Young Comedian Saffy Herndon on American Shame, Communion and Meeting Aubrey Plaza

Standing on stage recently at the Amsterdam Comedy Festival at a flat 4 feet tall and only 57 pounds, it's no wonder this up-and-coming DFW comic is called the "next little thing." She started her set by letting the audience know that she's written everything she's about to say. "If there's anything that you don't like or that offends you," she said, "I'm only 8. So don't judge me." Saffy Herndon is one of the youngest (if not the youngest) comics in the Dallas area, but her age doesn't stop her from performing around DFW. She's taken the mic not only at Amsterdam, but at the Backdoor Comedy Club, Buzzbrews during ArtLoveMagic and even at school, where she's in the third grade. She still remembers her first time on stage. A few months ago, Linda Stogner, from the Backdoor Comedy Club (a clean-content venue), gave her three minutes. "I liked the adrenaline that was inside me when I went on stage," Saffy says. "I'd been waiting all week to go up."

A fan of old-school bands like Nirvana and a recent attendee of Lebowski Fest, Saffy isn't your typical 8-year-old. When we met at Banter coffee shop in Denton (along with mom Kenna and dad Steve), she sipped on a hot Tazo tea through a straw while rushing through a string of stories and one-liners. Her worldly attitude and honest outlook on life can be partly attributed to her intelligence (she's in the gifted program at school), but her parents play a large role in how Saffy approaches life. Her mom, a teacher at Saffy's school in Mesquite, and her dad, who works in building restoration by day and is a stand up comic by night, allow their daughter to come to her own conclusions about life, including religion. While they are practicing Buddhists, Saffy is free to explore any and all religions. "If she wants to explore it, we'll take her," her mom says. The family's even been to a Hindu temple a couple of times. "They said there'd be cake and ice cream," Saffy says. "And it wasn't cake and ice cream." As far as the Buddhist temple her family attends? "You get free food," Saffy says. "That's not the reason we go to temple," her mom says. "It's the reason I go!" Saffy says. Priorities.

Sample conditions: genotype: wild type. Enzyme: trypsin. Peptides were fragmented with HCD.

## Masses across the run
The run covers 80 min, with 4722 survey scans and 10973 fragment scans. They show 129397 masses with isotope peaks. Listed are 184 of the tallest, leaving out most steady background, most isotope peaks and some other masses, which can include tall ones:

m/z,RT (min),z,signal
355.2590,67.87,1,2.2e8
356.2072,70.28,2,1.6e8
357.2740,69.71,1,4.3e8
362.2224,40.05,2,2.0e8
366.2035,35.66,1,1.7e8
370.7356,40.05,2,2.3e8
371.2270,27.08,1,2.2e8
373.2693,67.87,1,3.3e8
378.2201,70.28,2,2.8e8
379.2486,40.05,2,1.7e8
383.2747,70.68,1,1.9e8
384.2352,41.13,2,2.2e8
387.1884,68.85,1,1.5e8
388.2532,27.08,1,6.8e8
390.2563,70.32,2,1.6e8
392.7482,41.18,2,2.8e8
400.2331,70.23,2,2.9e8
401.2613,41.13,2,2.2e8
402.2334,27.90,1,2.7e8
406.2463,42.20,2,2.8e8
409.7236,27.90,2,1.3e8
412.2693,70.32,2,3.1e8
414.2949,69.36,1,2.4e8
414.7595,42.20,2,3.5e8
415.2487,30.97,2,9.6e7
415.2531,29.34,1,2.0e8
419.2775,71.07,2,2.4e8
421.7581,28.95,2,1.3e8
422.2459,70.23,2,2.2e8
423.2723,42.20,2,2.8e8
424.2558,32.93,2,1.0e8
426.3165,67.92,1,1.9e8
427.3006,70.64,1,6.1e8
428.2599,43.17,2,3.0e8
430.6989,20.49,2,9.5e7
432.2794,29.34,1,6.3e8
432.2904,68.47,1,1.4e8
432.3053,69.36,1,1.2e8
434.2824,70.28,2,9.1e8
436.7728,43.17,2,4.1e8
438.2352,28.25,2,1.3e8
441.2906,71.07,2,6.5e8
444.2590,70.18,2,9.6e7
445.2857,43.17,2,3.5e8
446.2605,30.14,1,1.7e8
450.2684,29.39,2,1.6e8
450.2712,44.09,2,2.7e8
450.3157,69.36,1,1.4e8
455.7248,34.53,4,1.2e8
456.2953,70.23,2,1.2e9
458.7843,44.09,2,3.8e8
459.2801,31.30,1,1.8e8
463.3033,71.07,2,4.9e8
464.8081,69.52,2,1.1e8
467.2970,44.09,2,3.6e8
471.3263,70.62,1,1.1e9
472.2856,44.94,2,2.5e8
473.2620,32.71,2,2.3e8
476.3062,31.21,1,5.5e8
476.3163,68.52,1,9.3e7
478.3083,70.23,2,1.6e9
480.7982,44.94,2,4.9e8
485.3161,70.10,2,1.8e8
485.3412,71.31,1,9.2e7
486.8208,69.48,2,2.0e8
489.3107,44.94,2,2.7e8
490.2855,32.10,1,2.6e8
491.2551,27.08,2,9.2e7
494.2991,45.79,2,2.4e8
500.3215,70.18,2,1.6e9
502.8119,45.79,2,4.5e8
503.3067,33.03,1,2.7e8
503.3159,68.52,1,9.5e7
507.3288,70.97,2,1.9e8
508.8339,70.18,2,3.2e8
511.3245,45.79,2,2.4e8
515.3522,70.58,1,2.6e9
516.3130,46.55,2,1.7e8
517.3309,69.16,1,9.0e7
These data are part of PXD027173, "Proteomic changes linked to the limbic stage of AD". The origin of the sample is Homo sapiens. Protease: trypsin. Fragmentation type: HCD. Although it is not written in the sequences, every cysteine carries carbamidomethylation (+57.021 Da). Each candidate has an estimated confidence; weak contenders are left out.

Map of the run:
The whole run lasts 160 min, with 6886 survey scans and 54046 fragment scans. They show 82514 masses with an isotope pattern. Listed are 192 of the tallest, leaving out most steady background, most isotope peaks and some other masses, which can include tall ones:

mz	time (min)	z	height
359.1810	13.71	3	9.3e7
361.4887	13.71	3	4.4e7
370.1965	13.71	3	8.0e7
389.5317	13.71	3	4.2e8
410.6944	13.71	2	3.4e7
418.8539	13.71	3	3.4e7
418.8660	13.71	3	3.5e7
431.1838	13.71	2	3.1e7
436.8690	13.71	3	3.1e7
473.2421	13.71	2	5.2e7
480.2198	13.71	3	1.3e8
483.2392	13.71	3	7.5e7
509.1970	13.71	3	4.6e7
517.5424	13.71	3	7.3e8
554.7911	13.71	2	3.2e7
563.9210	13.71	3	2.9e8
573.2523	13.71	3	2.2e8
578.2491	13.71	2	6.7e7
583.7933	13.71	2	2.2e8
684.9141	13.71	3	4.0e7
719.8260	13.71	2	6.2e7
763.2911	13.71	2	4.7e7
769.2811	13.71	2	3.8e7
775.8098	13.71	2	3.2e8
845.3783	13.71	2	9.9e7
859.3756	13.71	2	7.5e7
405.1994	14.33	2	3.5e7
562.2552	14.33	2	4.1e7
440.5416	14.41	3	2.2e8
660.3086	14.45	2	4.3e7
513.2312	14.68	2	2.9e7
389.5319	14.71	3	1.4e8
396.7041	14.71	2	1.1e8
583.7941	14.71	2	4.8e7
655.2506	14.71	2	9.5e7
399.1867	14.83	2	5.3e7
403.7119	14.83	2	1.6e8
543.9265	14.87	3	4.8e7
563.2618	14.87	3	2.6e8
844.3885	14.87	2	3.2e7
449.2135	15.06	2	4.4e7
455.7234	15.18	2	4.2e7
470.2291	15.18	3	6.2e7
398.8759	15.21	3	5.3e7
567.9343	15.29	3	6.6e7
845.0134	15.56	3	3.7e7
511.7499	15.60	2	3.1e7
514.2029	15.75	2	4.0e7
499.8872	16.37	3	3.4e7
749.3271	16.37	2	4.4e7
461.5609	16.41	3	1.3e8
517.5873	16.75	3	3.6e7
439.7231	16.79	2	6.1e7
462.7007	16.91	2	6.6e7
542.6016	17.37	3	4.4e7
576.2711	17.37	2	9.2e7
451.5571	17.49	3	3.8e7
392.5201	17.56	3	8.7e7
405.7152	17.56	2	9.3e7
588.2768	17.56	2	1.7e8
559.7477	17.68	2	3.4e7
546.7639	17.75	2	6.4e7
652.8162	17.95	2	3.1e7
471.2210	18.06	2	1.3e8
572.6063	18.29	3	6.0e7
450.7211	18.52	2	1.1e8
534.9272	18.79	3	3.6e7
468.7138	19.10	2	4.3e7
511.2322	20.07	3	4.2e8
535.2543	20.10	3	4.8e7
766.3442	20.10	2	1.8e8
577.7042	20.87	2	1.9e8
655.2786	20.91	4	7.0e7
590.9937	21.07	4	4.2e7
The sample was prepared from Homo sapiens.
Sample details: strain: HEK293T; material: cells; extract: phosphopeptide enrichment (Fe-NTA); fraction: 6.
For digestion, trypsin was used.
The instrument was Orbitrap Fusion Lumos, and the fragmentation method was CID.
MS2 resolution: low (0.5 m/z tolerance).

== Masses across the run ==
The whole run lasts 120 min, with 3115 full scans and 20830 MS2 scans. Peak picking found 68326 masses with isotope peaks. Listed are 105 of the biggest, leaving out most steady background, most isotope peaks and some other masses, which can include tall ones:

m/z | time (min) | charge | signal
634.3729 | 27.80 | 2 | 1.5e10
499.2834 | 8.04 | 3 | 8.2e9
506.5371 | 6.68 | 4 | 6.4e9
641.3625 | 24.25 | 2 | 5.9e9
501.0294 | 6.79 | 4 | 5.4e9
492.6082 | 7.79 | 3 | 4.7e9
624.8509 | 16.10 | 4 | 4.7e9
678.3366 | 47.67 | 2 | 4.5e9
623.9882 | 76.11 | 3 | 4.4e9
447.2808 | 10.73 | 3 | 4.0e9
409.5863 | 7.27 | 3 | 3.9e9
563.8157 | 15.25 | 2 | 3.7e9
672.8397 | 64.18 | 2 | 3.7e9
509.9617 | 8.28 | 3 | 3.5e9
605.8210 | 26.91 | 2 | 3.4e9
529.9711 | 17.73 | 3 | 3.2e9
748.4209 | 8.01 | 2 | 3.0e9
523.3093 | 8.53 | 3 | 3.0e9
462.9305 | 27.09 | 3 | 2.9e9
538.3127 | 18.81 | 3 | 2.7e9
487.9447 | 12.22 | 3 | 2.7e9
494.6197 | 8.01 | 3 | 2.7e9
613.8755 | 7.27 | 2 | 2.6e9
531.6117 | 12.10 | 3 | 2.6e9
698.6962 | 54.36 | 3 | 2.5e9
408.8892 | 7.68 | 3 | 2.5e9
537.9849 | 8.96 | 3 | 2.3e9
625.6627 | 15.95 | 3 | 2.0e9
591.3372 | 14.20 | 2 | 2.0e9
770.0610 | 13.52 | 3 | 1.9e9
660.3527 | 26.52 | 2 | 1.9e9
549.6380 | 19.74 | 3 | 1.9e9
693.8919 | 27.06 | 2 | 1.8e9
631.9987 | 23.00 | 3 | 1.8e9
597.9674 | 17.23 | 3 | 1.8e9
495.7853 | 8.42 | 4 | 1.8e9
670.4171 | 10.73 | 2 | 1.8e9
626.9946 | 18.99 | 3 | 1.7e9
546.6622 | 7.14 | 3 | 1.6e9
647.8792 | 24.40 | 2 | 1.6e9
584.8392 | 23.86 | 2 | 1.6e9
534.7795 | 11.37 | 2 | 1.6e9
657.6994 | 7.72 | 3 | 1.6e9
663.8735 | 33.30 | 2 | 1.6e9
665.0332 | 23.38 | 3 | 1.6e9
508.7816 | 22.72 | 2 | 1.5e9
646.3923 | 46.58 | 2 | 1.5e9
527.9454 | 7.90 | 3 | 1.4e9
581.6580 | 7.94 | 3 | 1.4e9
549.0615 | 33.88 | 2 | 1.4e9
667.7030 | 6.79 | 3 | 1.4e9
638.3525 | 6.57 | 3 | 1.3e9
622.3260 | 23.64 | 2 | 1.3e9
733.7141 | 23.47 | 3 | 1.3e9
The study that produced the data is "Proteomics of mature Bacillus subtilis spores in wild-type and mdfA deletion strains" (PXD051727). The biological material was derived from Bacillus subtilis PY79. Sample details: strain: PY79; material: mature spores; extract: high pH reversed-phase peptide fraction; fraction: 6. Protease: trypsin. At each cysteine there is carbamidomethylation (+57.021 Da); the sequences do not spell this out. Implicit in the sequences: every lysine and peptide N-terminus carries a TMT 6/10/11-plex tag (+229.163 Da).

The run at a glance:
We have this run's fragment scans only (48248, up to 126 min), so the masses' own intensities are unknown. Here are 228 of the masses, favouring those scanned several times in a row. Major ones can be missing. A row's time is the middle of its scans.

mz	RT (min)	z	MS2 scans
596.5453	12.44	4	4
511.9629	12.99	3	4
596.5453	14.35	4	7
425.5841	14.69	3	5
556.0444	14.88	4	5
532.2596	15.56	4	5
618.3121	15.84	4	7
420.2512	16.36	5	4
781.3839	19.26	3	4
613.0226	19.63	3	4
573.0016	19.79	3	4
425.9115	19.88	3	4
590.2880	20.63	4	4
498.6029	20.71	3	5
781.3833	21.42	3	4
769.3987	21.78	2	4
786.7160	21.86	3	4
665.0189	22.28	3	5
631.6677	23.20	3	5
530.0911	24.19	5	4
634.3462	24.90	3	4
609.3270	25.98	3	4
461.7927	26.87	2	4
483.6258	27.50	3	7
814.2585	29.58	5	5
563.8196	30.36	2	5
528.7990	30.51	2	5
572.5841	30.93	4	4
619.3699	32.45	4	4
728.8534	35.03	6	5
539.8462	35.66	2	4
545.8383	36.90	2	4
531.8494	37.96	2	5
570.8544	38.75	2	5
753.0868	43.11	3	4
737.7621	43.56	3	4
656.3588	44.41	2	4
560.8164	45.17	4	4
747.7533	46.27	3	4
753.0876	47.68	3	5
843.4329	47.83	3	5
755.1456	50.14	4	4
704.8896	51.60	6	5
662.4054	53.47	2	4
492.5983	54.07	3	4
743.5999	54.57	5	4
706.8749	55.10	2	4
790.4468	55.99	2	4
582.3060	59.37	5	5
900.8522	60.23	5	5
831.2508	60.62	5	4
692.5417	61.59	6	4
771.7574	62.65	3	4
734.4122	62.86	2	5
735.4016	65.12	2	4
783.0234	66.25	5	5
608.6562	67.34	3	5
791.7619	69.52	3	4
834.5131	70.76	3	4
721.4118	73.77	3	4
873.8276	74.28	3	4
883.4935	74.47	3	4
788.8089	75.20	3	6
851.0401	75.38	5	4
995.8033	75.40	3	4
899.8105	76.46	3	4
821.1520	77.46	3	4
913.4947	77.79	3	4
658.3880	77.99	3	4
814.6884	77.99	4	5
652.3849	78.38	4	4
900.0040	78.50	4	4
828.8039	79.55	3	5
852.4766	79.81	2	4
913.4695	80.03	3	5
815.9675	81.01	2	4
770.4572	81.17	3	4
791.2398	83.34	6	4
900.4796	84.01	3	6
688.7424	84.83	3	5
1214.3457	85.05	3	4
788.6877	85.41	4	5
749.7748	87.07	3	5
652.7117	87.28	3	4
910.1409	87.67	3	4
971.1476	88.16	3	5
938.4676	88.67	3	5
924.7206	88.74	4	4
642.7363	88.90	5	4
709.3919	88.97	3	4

Conversations that might be taboo among other red-state families are run-of-the-mill for the Herndons. Before we dive into the interview, Saffy chats idly with her parents about her uncle's upcoming nuptials to his boyfriend. The family discusses the different states where the wedding could be held, and decides that Hawaii would be a pretty good choice.

At Amsterdam, Saffy touched on an array of topics -- The Flintstones as a news source for us older individuals; American aisles in Asian grocery stores, full of hamburgers, high-fructose corn syrups and guns ("You know ... shame."); and the ever evil homework. She also poked fun at her dad's drinking (apparently the fault of her mom) and talked about a girl named Marilyn from her class, whom Saffy punched in the throat for explaining her jokes and ruining them (Saffy took a bit of artistic license with that story -- there was no punching). Oh, and she compared Bud Light to hobo pee. All of that garnered a respectable volume of laughs. And then she got to her story about taking communion at a friend's church.